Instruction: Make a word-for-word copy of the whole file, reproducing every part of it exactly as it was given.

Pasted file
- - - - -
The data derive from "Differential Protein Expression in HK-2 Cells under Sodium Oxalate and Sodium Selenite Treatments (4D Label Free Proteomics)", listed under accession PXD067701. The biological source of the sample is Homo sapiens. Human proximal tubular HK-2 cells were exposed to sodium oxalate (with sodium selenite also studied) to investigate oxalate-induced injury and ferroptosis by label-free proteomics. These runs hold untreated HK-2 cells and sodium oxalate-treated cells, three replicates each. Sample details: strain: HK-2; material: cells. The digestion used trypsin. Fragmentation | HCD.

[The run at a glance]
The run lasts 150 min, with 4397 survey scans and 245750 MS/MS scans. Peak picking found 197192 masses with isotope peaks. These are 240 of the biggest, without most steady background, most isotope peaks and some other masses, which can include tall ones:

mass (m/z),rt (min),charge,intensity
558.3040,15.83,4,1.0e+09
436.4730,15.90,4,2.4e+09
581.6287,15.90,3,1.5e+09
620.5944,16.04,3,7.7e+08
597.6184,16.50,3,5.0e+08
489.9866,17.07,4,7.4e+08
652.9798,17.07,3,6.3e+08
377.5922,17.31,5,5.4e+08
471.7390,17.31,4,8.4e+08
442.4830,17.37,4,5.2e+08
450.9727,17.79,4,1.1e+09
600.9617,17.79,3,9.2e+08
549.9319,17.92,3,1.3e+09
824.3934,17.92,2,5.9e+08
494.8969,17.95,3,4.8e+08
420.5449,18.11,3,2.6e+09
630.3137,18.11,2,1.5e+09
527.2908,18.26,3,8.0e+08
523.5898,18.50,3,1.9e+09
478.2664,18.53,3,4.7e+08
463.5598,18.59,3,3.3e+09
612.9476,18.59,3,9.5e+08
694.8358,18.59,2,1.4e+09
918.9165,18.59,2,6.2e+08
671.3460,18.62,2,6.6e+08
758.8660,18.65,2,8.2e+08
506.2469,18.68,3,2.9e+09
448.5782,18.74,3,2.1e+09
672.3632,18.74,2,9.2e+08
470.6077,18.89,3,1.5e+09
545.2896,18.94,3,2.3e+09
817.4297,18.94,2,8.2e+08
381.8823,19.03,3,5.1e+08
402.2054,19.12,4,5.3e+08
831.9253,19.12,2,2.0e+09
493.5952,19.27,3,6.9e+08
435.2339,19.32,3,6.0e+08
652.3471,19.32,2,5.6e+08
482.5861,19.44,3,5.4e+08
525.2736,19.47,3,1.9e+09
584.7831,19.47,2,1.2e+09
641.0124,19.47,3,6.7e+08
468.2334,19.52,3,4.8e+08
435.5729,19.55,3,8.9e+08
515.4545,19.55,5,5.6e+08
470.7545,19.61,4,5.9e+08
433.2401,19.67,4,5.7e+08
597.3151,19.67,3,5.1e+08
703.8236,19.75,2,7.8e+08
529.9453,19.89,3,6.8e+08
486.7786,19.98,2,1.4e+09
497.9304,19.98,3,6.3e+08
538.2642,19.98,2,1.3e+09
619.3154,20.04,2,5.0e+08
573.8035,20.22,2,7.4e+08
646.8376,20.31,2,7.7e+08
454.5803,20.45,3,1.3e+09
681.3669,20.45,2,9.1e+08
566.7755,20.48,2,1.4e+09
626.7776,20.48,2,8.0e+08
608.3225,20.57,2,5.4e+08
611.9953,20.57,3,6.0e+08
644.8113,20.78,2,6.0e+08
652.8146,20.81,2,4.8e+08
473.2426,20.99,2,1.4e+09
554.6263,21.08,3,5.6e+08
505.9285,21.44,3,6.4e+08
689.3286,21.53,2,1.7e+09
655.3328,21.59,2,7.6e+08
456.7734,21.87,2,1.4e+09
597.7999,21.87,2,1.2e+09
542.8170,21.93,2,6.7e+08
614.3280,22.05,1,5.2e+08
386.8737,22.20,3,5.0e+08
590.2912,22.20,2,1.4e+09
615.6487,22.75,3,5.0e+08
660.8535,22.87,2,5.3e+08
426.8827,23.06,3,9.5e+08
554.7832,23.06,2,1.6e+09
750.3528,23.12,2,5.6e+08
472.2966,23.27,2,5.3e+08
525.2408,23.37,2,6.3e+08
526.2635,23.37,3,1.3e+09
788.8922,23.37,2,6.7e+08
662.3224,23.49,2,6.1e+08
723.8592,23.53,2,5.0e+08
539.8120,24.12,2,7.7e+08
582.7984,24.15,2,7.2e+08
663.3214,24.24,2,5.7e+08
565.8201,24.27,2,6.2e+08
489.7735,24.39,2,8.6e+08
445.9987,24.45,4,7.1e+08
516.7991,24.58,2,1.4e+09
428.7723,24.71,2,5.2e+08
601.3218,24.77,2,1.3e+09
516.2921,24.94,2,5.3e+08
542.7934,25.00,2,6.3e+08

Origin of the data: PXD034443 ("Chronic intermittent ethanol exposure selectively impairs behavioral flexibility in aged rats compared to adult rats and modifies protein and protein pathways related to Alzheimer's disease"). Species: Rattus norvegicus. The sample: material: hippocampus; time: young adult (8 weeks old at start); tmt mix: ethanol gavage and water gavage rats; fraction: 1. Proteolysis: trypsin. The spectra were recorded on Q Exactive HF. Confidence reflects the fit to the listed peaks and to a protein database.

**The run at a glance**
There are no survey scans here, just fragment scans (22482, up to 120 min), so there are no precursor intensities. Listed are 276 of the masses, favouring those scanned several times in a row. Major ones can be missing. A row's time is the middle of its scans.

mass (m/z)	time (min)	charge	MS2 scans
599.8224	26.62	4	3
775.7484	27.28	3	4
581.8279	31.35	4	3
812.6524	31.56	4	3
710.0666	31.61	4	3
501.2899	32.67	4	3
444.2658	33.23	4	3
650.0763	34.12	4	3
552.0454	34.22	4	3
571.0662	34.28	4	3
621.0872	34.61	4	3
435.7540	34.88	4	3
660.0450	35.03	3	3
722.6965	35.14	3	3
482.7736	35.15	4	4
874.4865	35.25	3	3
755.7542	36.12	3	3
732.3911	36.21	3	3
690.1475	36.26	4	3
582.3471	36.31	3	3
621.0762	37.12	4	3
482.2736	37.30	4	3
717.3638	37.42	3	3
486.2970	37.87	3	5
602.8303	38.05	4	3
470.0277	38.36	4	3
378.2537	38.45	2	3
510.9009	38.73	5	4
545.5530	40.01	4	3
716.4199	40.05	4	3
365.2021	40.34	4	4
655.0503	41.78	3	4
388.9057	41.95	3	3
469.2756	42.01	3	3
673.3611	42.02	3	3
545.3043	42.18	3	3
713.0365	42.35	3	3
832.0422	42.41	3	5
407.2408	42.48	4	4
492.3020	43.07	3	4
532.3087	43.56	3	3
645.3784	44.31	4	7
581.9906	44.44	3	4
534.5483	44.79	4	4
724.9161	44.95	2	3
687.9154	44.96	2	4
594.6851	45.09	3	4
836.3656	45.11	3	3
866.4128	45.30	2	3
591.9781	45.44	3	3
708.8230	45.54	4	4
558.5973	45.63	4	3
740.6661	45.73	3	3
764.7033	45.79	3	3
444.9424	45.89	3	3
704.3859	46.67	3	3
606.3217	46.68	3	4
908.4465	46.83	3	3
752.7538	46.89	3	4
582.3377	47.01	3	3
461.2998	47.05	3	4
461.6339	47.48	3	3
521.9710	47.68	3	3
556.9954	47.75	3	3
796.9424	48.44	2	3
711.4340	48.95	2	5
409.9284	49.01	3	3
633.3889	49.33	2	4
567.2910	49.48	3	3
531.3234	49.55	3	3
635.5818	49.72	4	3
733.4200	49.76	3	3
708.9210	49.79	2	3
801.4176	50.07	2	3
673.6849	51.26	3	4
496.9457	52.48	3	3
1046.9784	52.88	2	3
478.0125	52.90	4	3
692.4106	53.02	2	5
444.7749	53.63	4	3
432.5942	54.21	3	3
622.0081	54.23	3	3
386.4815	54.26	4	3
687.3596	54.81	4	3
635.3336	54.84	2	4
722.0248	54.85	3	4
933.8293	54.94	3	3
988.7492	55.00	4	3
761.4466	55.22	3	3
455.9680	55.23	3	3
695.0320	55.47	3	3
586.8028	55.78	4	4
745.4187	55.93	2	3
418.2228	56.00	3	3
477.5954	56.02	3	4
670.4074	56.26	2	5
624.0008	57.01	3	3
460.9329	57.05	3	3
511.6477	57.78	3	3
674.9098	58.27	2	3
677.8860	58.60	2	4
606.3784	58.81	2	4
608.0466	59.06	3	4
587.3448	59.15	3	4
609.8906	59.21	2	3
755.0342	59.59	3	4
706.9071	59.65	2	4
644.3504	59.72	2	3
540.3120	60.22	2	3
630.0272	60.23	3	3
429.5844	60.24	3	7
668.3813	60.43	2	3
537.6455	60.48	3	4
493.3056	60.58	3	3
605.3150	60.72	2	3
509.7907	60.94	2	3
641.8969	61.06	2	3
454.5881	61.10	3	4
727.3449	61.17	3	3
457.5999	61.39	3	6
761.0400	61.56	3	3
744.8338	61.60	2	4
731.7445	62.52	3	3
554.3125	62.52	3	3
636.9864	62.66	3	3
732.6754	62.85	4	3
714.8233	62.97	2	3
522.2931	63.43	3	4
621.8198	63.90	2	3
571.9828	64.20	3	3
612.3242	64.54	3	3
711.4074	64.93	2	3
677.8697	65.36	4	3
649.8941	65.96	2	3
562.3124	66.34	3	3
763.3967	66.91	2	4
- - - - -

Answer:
The data derive from "Differential Protein Expression in HK-2 Cells under Sodium Oxalate and Sodium Selenite Treatments (4D Label Free Proteomics)", listed under accession PXD067701. The biological source of the sample is Homo sapiens. Human proximal tubular HK-2 cells were exposed to sodium oxalate (with sodium selenite also studied) to investigate oxalate-induced injury and ferroptosis by label-free proteomics. These runs hold untreated HK-2 cells and sodium oxalate-treated cells, three replicates each. Sample details: strain: HK-2; material: cells. The digestion used trypsin. Fragmentation | HCD.

[The run at a glance]
The run lasts 150 min, with 4397 survey scans and 245750 MS/MS scans. Peak picking found 197192 masses with isotope peaks. These are 240 of the biggest, without most steady background, most isotope peaks and some other masses, which can include tall ones:

mass (m/z),rt (min),charge,intensity
558.3040,15.83,4,1.0e+09
436.4730,15.90,4,2.4e+09
581.6287,15.90,3,1.5e+09
620.5944,16.04,3,7.7e+08
597.6184,16.50,3,5.0e+08
489.9866,17.07,4,7.4e+08
652.9798,17.07,3,6.3e+08
377.5922,17.31,5,5.4e+08
471.7390,17.31,4,8.4e+08
442.4830,17.37,4,5.2e+08
450.9727,17.79,4,1.1e+09
600.9617,17.79,3,9.2e+08
549.9319,17.92,3,1.3e+09
824.3934,17.92,2,5.9e+08
494.8969,17.95,3,4.8e+08
420.5449,18.11,3,2.6e+09
630.3137,18.11,2,1.5e+09
527.2908,18.26,3,8.0e+08
523.5898,18.50,3,1.9e+09
478.2664,18.53,3,4.7e+08
463.5598,18.59,3,3.3e+09
612.9476,18.59,3,9.5e+08
694.8358,18.59,2,1.4e+09
918.9165,18.59,2,6.2e+08
671.3460,18.62,2,6.6e+08
758.8660,18.65,2,8.2e+08
506.2469,18.68,3,2.9e+09
448.5782,18.74,3,2.1e+09
672.3632,18.74,2,9.2e+08
470.6077,18.89,3,1.5e+09
545.2896,18.94,3,2.3e+09
817.4297,18.94,2,8.2e+08
381.8823,19.03,3,5.1e+08
402.2054,19.12,4,5.3e+08
831.9253,19.12,2,2.0e+09
493.5952,19.27,3,6.9e+08
435.2339,19.32,3,6.0e+08
652.3471,19.32,2,5.6e+08
482.5861,19.44,3,5.4e+08
525.2736,19.47,3,1.9e+09
584.7831,19.47,2,1.2e+09
641.0124,19.47,3,6.7e+08
468.2334,19.52,3,4.8e+08
435.5729,19.55,3,8.9e+08
515.4545,19.55,5,5.6e+08
470.7545,19.61,4,5.9e+08
433.2401,19.67,4,5.7e+08
597.3151,19.67,3,5.1e+08
703.8236,19.75,2,7.8e+08
529.9453,19.89,3,6.8e+08
486.7786,19.98,2,1.4e+09
497.9304,19.98,3,6.3e+08
538.2642,19.98,2,1.3e+09
619.3154,20.04,2,5.0e+08
573.8035,20.22,2,7.4e+08
646.8376,20.31,2,7.7e+08
454.5803,20.45,3,1.3e+09
681.3669,20.45,2,9.1e+08
566.7755,20.48,2,1.4e+09
626.7776,20.48,2,8.0e+08
608.3225,20.57,2,5.4e+08
611.9953,20.57,3,6.0e+08
644.8113,20.78,2,6.0e+08
652.8146,20.81,2,4.8e+08
473.2426,20.99,2,1.4e+09
554.6263,21.08,3,5.6e+08
505.9285,21.44,3,6.4e+08
689.3286,21.53,2,1.7e+09
655.3328,21.59,2,7.6e+08
456.7734,21.87,2,1.4e+09
597.7999,21.87,2,1.2e+09
542.8170,21.93,2,6.7e+08
614.3280,22.05,1,5.2e+08
386.8737,22.20,3,5.0e+08
590.2912,22.20,2,1.4e+09
615.6487,22.75,3,5.0e+08
660.8535,22.87,2,5.3e+08
426.8827,23.06,3,9.5e+08
554.7832,23.06,2,1.6e+09
750.3528,23.12,2,5.6e+08
472.2966,23.27,2,5.3e+08
525.2408,23.37,2,6.3e+08
526.2635,23.37,3,1.3e+09
788.8922,23.37,2,6.7e+08
662.3224,23.49,2,6.1e+08
723.8592,23.53,2,5.0e+08
539.8120,24.12,2,7.7e+08
582.7984,24.15,2,7.2e+08
663.3214,24.24,2,5.7e+08
565.8201,24.27,2,6.2e+08
489.7735,24.39,2,8.6e+08
445.9987,24.45,4,7.1e+08
516.7991,24.58,2,1.4e+09
428.7723,24.71,2,5.2e+08
601.3218,24.77,2,1.3e+09
516.2921,24.94,2,5.3e+08
542.7934,25.00,2,6.3e+08

Origin of the data: PXD034443 ("Chronic intermittent ethanol exposure selectively impairs behavioral flexibility in aged rats compared to adult rats and modifies protein and protein pathways related to Alzheimer's disease"). Species: Rattus norvegicus. The sample: material: hippocampus; time: young adult (8 weeks old at start); tmt mix: ethanol gavage and water gavage rats; fraction: 1. Proteolysis: trypsin. The spectra were recorded on Q Exactive HF. Confidence reflects the fit to the listed peaks and to a protein database.

**The run at a glance**
There are no survey scans here, just fragment scans (22482, up to 120 min), so there are no precursor intensities. Listed are 276 of the masses, favouring those scanned several times in a row. Major ones can be missing. A row's time is the middle of its scans.

mass (m/z)	time (min)	charge	MS2 scans
599.8224	26.62	4	3
775.7484	27.28	3	4
581.8279	31.35	4	3
812.6524	31.56	4	3
710.0666	31.61	4	3
501.2899	32.67	4	3
444.2658	33.23	4	3
650.0763	34.12	4	3
552.0454	34.22	4	3
571.0662	34.28	4	3
621.0872	34.61	4	3
435.7540	34.88	4	3
660.0450	35.03	3	3
722.6965	35.14	3	3
482.7736	35.15	4	4
874.4865	35.25	3	3
755.7542	36.12	3	3
732.3911	36.21	3	3
690.1475	36.26	4	3
582.3471	36.31	3	3
621.0762	37.12	4	3
482.2736	37.30	4	3
717.3638	37.42	3	3
486.2970	37.87	3	5
602.8303	38.05	4	3
470.0277	38.36	4	3
378.2537	38.45	2	3
510.9009	38.73	5	4
545.5530	40.01	4	3
716.4199	40.05	4	3
365.2021	40.34	4	4
655.0503	41.78	3	4
388.9057	41.95	3	3
469.2756	42.01	3	3
673.3611	42.02	3	3
545.3043	42.18	3	3
713.0365	42.35	3	3
832.0422	42.41	3	5
407.2408	42.48	4	4
492.3020	43.07	3	4
532.3087	43.56	3	3
645.3784	44.31	4	7
581.9906	44.44	3	4
534.5483	44.79	4	4
724.9161	44.95	2	3
687.9154	44.96	2	4
594.6851	45.09	3	4
836.3656	45.11	3	3
866.4128	45.30	2	3
591.9781	45.44	3	3
708.8230	45.54	4	4
558.5973	45.63	4	3
740.6661	45.73	3	3
764.7033	45.79	3	3
444.9424	45.89	3	3
704.3859	46.67	3	3
606.3217	46.68	3	4
908.4465	46.83	3	3
752.7538	46.89	3	4
582.3377	47.01	3	3
461.2998	47.05	3	4
461.6339	47.48	3	3
521.9710	47.68	3	3
556.9954	47.75	3	3
796.9424	48.44	2	3
711.4340	48.95	2	5
409.9284	49.01	3	3
633.3889	49.33	2	4
567.2910	49.48	3	3
531.3234	49.55	3	3
635.5818	49.72	4	3
733.4200	49.76	3	3
708.9210	49.79	2	3
801.4176	50.07	2	3
673.6849	51.26	3	4
496.9457	52.48	3	3
1046.9784	52.88	2	3
478.0125	52.90	4	3
692.4106	53.02	2	5
444.7749	53.63	4	3
432.5942	54.21	3	3
622.0081	54.23	3	3
386.4815	54.26	4	3
687.3596	54.81	4	3
635.3336	54.84	2	4
722.0248	54.85	3	4
933.8293	54.94	3	3
988.7492	55.00	4	3
761.4466	55.22	3	3
455.9680	55.23	3	3
695.0320	55.47	3	3
586.8028	55.78	4	4
745.4187	55.93	2	3
418.2228	56.00	3	3
477.5954	56.02	3	4
670.4074	56.26	2	5
624.0008	57.01	3	3
460.9329	57.05	3	3
511.6477	57.78	3	3
674.9098	58.27	2	3
677.8860	58.60	2	4
606.3784	58.81	2	4
608.0466	59.06	3	4
587.3448	59.15	3	4
609.8906	59.21	2	3
755.0342	59.59	3	4
706.9071	59.65	2	4
644.3504	59.72	2	3
540.3120	60.22	2	3
630.0272	60.23	3	3
429.5844	60.24	3	7
668.3813	60.43	2	3
537.6455	60.48	3	4
493.3056	60.58	3	3
605.3150	60.72	2	3
509.7907	60.94	2	3
641.8969	61.06	2	3
454.5881	61.10	3	4
727.3449	61.17	3	3
457.5999	61.39	3	6
761.0400	61.56	3	3
744.8338	61.60	2	4
731.7445	62.52	3	3
554.3125	62.52	3	3
636.9864	62.66	3	3
732.6754	62.85	4	3
714.8233	62.97	2	3
522.2931	63.43	3	4
621.8198	63.90	2	3
571.9828	64.20	3	3
612.3242	64.54	3	3
711.4074	64.93	2	3
677.8697	65.36	4	3
649.8941	65.96	2	3
562.3124	66.34	3	3
763.3967	66.91	2	4